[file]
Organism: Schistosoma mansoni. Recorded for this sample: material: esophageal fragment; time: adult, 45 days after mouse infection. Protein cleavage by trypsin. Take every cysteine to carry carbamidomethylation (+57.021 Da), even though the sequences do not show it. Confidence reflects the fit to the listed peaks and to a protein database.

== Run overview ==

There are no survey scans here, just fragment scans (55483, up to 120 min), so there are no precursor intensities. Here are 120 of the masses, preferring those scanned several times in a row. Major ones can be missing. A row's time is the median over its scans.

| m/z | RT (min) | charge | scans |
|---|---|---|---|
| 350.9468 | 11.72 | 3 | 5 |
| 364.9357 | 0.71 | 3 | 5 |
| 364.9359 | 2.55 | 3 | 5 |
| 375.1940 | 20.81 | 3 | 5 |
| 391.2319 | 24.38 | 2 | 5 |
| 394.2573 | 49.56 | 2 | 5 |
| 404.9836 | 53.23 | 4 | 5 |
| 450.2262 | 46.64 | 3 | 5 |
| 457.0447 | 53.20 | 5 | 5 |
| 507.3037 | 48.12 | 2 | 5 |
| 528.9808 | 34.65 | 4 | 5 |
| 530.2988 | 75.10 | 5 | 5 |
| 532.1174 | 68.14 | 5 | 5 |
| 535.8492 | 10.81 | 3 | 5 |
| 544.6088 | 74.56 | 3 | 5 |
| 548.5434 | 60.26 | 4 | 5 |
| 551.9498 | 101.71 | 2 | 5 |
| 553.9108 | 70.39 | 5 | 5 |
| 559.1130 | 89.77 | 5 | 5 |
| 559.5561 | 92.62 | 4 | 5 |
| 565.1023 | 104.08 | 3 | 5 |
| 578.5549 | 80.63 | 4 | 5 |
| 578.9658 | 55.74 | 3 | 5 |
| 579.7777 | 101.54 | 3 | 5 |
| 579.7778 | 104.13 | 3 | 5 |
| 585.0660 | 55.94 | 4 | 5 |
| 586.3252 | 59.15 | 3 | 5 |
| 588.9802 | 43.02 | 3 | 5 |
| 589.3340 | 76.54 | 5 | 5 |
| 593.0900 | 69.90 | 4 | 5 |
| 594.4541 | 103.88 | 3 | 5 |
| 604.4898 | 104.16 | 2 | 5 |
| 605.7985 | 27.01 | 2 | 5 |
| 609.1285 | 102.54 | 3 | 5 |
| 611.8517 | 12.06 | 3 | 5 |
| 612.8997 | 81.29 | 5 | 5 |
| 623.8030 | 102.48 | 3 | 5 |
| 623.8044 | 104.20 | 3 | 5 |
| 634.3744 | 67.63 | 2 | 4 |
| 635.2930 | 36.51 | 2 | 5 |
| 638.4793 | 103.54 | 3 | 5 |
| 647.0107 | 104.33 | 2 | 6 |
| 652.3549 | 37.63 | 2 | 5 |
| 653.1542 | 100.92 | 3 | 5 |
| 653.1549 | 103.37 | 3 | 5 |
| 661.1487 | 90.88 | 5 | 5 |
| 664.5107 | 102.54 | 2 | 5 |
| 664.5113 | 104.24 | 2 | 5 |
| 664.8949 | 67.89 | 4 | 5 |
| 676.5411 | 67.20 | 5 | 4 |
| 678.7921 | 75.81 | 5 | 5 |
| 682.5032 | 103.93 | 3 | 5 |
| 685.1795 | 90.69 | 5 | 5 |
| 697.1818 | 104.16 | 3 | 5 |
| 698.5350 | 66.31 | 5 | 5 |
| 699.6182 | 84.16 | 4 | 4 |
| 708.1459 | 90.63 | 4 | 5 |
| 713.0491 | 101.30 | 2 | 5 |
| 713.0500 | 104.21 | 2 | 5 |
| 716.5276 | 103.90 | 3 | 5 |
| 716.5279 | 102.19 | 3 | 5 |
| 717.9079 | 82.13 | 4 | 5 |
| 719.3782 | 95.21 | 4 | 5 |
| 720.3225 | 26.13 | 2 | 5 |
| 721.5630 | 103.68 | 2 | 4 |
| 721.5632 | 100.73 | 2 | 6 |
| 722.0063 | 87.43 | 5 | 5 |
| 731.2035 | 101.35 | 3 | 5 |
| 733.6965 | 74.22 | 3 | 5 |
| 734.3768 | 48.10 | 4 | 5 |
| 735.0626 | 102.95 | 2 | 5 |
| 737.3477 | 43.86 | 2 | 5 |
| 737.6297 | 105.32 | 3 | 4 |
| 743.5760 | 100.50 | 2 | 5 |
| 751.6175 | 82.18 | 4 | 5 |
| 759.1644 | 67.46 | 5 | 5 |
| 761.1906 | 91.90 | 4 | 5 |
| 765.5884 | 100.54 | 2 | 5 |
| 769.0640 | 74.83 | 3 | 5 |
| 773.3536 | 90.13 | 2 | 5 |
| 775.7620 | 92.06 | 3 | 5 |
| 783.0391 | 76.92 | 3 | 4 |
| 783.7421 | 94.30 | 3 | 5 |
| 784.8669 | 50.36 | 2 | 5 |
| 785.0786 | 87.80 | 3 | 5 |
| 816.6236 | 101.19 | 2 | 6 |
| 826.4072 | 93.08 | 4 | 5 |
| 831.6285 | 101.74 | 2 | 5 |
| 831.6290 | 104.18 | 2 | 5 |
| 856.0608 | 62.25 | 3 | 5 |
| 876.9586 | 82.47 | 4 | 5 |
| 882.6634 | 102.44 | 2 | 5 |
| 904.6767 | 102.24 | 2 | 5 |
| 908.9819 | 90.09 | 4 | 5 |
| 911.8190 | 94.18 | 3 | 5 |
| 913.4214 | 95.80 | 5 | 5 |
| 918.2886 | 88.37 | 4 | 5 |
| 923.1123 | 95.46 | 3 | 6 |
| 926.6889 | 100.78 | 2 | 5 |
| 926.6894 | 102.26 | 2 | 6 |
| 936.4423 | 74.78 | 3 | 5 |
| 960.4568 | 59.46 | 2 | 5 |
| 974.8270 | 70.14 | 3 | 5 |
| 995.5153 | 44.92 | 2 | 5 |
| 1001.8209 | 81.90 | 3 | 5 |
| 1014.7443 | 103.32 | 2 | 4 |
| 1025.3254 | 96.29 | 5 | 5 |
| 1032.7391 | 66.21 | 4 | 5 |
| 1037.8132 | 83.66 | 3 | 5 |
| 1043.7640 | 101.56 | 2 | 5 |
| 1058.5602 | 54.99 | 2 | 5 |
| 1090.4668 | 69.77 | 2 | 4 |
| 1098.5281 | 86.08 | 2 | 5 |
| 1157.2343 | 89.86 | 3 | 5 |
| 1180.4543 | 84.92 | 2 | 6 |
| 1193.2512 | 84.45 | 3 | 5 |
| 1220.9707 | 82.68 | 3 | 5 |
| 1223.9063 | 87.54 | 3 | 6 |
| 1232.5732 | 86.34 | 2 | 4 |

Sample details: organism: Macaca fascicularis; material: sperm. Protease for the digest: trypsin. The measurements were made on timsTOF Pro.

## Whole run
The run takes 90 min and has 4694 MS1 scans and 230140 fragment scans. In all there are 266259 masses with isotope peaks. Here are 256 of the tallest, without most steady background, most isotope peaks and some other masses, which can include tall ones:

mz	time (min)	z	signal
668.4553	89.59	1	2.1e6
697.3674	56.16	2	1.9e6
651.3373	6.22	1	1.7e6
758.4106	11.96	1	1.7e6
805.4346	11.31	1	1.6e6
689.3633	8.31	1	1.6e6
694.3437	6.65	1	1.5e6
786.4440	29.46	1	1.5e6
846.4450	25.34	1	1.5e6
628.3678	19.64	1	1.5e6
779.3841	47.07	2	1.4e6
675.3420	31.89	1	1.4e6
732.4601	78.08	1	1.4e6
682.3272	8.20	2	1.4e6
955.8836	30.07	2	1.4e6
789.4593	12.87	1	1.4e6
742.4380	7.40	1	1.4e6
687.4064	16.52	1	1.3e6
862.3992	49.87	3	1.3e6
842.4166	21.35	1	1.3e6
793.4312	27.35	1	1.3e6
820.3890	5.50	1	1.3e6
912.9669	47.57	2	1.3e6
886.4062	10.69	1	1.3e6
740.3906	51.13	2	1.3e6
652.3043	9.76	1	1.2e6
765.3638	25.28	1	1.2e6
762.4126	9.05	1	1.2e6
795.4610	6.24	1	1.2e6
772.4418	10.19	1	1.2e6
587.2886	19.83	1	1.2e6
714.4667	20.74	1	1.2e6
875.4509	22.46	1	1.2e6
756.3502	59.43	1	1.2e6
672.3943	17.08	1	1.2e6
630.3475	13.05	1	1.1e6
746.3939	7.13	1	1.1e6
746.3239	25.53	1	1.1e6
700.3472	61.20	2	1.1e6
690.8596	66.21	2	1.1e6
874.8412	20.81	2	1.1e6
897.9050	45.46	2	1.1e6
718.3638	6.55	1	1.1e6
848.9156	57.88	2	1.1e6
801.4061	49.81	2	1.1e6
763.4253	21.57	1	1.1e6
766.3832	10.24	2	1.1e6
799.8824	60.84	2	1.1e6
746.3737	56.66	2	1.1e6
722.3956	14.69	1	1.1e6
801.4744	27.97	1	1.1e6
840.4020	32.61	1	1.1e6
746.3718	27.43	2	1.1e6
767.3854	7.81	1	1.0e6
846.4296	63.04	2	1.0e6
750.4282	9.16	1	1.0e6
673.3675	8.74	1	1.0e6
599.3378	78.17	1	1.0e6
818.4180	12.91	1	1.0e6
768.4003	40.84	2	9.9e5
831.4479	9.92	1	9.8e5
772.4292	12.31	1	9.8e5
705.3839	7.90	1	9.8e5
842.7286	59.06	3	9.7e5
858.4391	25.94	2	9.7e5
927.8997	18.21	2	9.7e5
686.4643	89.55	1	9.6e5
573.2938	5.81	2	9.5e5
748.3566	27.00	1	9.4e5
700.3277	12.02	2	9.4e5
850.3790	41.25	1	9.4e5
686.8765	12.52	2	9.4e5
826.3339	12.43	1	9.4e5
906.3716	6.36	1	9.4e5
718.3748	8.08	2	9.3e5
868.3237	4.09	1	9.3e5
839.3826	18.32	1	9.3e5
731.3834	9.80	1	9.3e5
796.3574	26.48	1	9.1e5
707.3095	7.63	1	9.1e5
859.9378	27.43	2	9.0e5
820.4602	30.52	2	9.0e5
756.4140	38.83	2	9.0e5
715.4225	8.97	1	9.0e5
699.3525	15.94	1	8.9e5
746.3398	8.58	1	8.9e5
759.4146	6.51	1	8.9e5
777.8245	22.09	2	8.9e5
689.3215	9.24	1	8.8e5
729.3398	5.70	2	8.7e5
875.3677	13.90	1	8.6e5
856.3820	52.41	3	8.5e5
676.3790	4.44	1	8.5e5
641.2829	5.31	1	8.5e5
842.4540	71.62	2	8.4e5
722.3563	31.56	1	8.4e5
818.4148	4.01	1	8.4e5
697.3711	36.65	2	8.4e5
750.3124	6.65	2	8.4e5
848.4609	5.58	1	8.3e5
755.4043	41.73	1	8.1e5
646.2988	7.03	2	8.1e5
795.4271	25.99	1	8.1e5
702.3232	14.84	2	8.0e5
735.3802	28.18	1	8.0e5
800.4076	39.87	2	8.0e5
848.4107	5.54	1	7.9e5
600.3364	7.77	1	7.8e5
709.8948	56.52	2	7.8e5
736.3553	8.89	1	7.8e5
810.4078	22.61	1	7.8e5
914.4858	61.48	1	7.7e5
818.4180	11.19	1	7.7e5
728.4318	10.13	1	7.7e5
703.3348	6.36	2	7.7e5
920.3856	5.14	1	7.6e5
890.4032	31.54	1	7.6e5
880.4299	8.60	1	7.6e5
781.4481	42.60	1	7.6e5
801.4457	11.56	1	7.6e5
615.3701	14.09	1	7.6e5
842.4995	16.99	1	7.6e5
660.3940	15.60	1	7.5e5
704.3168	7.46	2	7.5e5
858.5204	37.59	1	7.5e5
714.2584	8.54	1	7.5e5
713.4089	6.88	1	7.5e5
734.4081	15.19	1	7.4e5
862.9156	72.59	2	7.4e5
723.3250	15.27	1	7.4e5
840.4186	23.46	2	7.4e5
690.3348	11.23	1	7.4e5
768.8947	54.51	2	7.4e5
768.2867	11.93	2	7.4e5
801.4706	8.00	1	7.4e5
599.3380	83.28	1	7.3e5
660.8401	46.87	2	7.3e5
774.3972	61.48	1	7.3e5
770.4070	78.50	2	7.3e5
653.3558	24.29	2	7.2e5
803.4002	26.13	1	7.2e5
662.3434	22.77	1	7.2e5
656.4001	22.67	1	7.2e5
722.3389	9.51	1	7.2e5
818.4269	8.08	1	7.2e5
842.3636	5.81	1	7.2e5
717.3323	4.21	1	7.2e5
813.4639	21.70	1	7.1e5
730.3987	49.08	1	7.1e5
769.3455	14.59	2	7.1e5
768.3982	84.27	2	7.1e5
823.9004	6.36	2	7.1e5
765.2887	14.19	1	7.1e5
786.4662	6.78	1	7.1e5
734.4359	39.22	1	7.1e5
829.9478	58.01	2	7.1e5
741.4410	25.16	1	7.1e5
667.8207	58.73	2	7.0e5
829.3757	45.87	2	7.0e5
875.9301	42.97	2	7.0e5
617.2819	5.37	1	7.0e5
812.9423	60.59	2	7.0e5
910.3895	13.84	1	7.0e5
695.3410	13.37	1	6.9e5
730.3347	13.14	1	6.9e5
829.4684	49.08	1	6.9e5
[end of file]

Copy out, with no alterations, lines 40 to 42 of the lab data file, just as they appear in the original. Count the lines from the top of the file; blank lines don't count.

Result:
| 611.8517 | 12.06 | 3 | 5 |
| 612.8997 | 81.29 | 5 | 5 |
| 623.8030 | 102.48 | 3 | 5 |